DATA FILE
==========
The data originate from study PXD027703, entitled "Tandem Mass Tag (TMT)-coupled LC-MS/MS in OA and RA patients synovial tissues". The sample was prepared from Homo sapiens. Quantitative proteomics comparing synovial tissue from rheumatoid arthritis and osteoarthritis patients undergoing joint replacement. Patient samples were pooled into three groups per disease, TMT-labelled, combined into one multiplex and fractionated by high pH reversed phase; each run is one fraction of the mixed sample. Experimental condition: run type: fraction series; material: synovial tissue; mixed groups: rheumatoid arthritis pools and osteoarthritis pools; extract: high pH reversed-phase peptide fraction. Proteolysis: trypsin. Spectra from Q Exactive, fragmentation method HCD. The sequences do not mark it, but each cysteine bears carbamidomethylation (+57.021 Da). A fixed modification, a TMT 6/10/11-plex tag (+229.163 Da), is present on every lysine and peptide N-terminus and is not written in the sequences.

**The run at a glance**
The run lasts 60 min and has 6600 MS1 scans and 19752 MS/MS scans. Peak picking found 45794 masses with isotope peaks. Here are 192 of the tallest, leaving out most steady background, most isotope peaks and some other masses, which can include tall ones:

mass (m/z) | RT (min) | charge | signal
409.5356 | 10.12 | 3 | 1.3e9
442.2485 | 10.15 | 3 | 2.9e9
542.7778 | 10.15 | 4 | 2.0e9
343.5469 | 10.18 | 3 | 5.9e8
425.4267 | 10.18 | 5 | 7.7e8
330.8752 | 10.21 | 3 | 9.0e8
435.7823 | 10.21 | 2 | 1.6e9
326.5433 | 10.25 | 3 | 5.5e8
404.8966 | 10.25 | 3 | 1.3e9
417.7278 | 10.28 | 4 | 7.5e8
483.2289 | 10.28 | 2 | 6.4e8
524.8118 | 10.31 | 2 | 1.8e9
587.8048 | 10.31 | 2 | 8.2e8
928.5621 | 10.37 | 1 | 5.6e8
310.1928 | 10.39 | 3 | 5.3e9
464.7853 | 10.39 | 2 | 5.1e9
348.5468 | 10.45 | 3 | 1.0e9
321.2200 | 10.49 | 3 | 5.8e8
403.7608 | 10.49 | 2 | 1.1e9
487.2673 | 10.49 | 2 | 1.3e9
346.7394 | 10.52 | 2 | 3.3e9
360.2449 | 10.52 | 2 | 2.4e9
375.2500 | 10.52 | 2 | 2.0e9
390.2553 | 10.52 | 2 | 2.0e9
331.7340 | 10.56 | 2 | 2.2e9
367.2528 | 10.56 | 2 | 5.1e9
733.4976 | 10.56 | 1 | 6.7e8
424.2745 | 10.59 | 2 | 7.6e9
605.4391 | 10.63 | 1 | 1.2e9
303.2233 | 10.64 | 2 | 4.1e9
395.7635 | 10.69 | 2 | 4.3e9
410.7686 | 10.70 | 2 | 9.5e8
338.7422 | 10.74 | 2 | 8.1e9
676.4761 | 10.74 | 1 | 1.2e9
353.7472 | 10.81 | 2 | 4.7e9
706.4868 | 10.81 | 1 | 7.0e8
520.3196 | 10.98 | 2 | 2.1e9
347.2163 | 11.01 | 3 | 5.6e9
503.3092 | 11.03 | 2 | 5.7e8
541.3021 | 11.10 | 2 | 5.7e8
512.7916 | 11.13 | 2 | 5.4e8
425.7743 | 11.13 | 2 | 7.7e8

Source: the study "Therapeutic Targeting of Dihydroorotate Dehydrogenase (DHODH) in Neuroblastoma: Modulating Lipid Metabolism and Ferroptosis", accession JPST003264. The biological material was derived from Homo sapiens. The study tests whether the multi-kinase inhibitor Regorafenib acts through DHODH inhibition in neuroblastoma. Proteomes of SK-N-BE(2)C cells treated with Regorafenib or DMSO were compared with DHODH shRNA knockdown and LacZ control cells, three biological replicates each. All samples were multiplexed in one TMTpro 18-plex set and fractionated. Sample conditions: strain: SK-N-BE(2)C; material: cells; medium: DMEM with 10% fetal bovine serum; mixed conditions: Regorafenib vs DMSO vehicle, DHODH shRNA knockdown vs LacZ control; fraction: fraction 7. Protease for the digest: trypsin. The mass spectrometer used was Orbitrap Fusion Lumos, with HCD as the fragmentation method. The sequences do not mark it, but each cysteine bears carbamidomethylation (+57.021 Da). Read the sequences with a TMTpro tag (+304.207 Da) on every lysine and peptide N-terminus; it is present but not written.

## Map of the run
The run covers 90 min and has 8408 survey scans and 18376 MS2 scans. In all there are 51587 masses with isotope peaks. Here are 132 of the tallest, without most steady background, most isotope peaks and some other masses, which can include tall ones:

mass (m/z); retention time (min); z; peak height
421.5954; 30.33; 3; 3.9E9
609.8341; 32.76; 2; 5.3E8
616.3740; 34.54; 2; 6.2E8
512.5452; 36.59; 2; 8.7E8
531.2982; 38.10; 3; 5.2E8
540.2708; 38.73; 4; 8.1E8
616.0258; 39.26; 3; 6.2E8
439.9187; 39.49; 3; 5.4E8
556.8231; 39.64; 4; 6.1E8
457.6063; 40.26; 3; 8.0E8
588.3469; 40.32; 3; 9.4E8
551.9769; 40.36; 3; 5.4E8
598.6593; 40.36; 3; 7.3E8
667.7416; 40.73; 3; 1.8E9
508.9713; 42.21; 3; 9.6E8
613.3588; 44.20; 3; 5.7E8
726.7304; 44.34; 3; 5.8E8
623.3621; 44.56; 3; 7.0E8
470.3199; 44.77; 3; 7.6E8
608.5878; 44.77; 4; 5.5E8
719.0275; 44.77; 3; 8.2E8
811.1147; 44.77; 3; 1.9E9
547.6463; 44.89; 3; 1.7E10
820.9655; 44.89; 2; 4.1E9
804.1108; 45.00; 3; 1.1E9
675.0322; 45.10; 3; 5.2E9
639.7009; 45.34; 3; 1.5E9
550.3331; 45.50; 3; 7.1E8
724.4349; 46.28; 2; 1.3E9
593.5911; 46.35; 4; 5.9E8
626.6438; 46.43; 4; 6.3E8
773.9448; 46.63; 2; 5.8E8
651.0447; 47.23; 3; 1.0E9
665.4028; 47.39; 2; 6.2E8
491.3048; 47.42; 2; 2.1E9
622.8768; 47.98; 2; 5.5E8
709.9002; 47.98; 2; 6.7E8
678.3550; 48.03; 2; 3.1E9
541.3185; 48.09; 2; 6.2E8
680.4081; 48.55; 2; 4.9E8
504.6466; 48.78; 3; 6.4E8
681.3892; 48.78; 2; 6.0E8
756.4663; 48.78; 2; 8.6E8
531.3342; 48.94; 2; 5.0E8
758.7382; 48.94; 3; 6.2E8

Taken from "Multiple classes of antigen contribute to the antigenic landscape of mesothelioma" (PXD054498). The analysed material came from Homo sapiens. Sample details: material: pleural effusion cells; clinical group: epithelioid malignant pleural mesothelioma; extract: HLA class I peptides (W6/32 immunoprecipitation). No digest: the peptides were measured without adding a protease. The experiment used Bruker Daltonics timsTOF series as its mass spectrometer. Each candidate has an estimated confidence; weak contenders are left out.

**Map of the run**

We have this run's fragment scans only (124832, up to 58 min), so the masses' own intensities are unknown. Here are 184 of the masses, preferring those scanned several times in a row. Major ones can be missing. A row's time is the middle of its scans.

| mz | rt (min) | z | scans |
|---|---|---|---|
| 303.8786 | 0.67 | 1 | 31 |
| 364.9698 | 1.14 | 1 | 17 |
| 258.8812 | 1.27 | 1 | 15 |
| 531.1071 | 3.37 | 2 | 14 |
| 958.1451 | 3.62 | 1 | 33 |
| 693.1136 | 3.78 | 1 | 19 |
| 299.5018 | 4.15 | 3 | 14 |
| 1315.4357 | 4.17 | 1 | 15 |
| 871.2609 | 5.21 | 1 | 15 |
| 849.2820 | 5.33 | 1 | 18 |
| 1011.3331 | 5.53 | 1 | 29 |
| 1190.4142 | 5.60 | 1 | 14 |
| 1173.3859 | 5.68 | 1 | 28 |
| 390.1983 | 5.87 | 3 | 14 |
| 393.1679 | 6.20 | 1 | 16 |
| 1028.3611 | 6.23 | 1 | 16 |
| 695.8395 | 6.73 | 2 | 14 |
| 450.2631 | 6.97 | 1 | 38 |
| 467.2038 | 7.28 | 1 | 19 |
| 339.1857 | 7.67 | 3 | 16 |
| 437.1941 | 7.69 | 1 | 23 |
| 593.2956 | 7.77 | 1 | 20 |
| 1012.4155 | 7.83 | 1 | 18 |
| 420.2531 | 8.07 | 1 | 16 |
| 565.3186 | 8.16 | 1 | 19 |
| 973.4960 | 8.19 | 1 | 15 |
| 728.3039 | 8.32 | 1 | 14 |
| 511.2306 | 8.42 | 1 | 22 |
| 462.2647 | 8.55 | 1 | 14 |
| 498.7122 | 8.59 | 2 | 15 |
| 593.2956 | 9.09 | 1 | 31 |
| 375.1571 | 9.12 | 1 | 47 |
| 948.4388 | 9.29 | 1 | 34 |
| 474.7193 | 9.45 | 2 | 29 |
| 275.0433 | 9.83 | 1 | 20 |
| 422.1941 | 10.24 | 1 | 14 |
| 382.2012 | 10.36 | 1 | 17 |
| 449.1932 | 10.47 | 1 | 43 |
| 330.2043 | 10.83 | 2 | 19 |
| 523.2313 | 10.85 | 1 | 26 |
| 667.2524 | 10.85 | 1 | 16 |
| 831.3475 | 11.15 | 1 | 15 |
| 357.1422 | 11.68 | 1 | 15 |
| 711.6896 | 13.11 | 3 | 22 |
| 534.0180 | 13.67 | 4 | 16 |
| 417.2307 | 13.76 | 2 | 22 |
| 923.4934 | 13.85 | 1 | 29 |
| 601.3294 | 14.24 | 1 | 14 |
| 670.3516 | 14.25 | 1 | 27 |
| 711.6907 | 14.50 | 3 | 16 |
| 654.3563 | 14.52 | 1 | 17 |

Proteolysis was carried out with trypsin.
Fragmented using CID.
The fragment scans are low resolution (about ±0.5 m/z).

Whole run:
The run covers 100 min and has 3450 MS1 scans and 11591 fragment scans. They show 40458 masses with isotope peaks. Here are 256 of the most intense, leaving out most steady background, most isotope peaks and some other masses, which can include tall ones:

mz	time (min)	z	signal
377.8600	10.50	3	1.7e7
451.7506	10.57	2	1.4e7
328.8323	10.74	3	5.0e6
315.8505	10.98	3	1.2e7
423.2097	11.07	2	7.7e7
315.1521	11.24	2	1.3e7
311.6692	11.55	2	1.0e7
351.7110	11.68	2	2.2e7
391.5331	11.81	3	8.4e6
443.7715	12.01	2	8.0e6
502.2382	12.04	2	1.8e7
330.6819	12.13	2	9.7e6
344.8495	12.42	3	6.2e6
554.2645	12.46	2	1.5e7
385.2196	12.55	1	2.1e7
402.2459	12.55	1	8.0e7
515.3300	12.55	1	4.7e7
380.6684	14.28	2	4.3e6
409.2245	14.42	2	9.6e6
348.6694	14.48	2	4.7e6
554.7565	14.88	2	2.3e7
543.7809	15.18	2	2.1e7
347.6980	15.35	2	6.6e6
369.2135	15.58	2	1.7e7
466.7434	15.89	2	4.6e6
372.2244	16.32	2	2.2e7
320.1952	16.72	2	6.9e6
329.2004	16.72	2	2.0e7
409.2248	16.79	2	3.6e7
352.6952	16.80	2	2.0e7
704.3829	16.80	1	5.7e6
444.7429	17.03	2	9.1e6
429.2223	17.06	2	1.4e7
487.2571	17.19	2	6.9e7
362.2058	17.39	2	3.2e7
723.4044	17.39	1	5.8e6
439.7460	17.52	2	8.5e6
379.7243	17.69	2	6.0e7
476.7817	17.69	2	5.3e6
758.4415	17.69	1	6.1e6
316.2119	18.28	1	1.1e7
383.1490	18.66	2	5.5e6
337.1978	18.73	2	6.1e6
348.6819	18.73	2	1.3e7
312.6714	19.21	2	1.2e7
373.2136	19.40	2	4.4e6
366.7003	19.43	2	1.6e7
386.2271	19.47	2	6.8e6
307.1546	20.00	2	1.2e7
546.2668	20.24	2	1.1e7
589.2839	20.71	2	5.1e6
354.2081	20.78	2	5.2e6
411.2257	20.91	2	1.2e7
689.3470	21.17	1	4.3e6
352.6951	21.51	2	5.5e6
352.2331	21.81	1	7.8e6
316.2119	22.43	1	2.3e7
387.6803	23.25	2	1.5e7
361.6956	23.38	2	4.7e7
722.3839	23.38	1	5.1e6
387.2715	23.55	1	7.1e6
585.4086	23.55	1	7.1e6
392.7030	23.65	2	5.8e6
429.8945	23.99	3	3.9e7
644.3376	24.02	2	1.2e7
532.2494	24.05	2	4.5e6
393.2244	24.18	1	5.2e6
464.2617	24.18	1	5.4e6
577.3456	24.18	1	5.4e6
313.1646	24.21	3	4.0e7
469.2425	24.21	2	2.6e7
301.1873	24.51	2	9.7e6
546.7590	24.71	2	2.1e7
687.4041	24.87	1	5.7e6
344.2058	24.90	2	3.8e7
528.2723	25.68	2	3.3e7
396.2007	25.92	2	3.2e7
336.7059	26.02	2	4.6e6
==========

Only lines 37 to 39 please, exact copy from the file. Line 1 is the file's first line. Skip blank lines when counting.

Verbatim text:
338.7422 | 10.74 | 2 | 8.1e9
676.4761 | 10.74 | 1 | 1.2e9
353.7472 | 10.81 | 2 | 4.7e9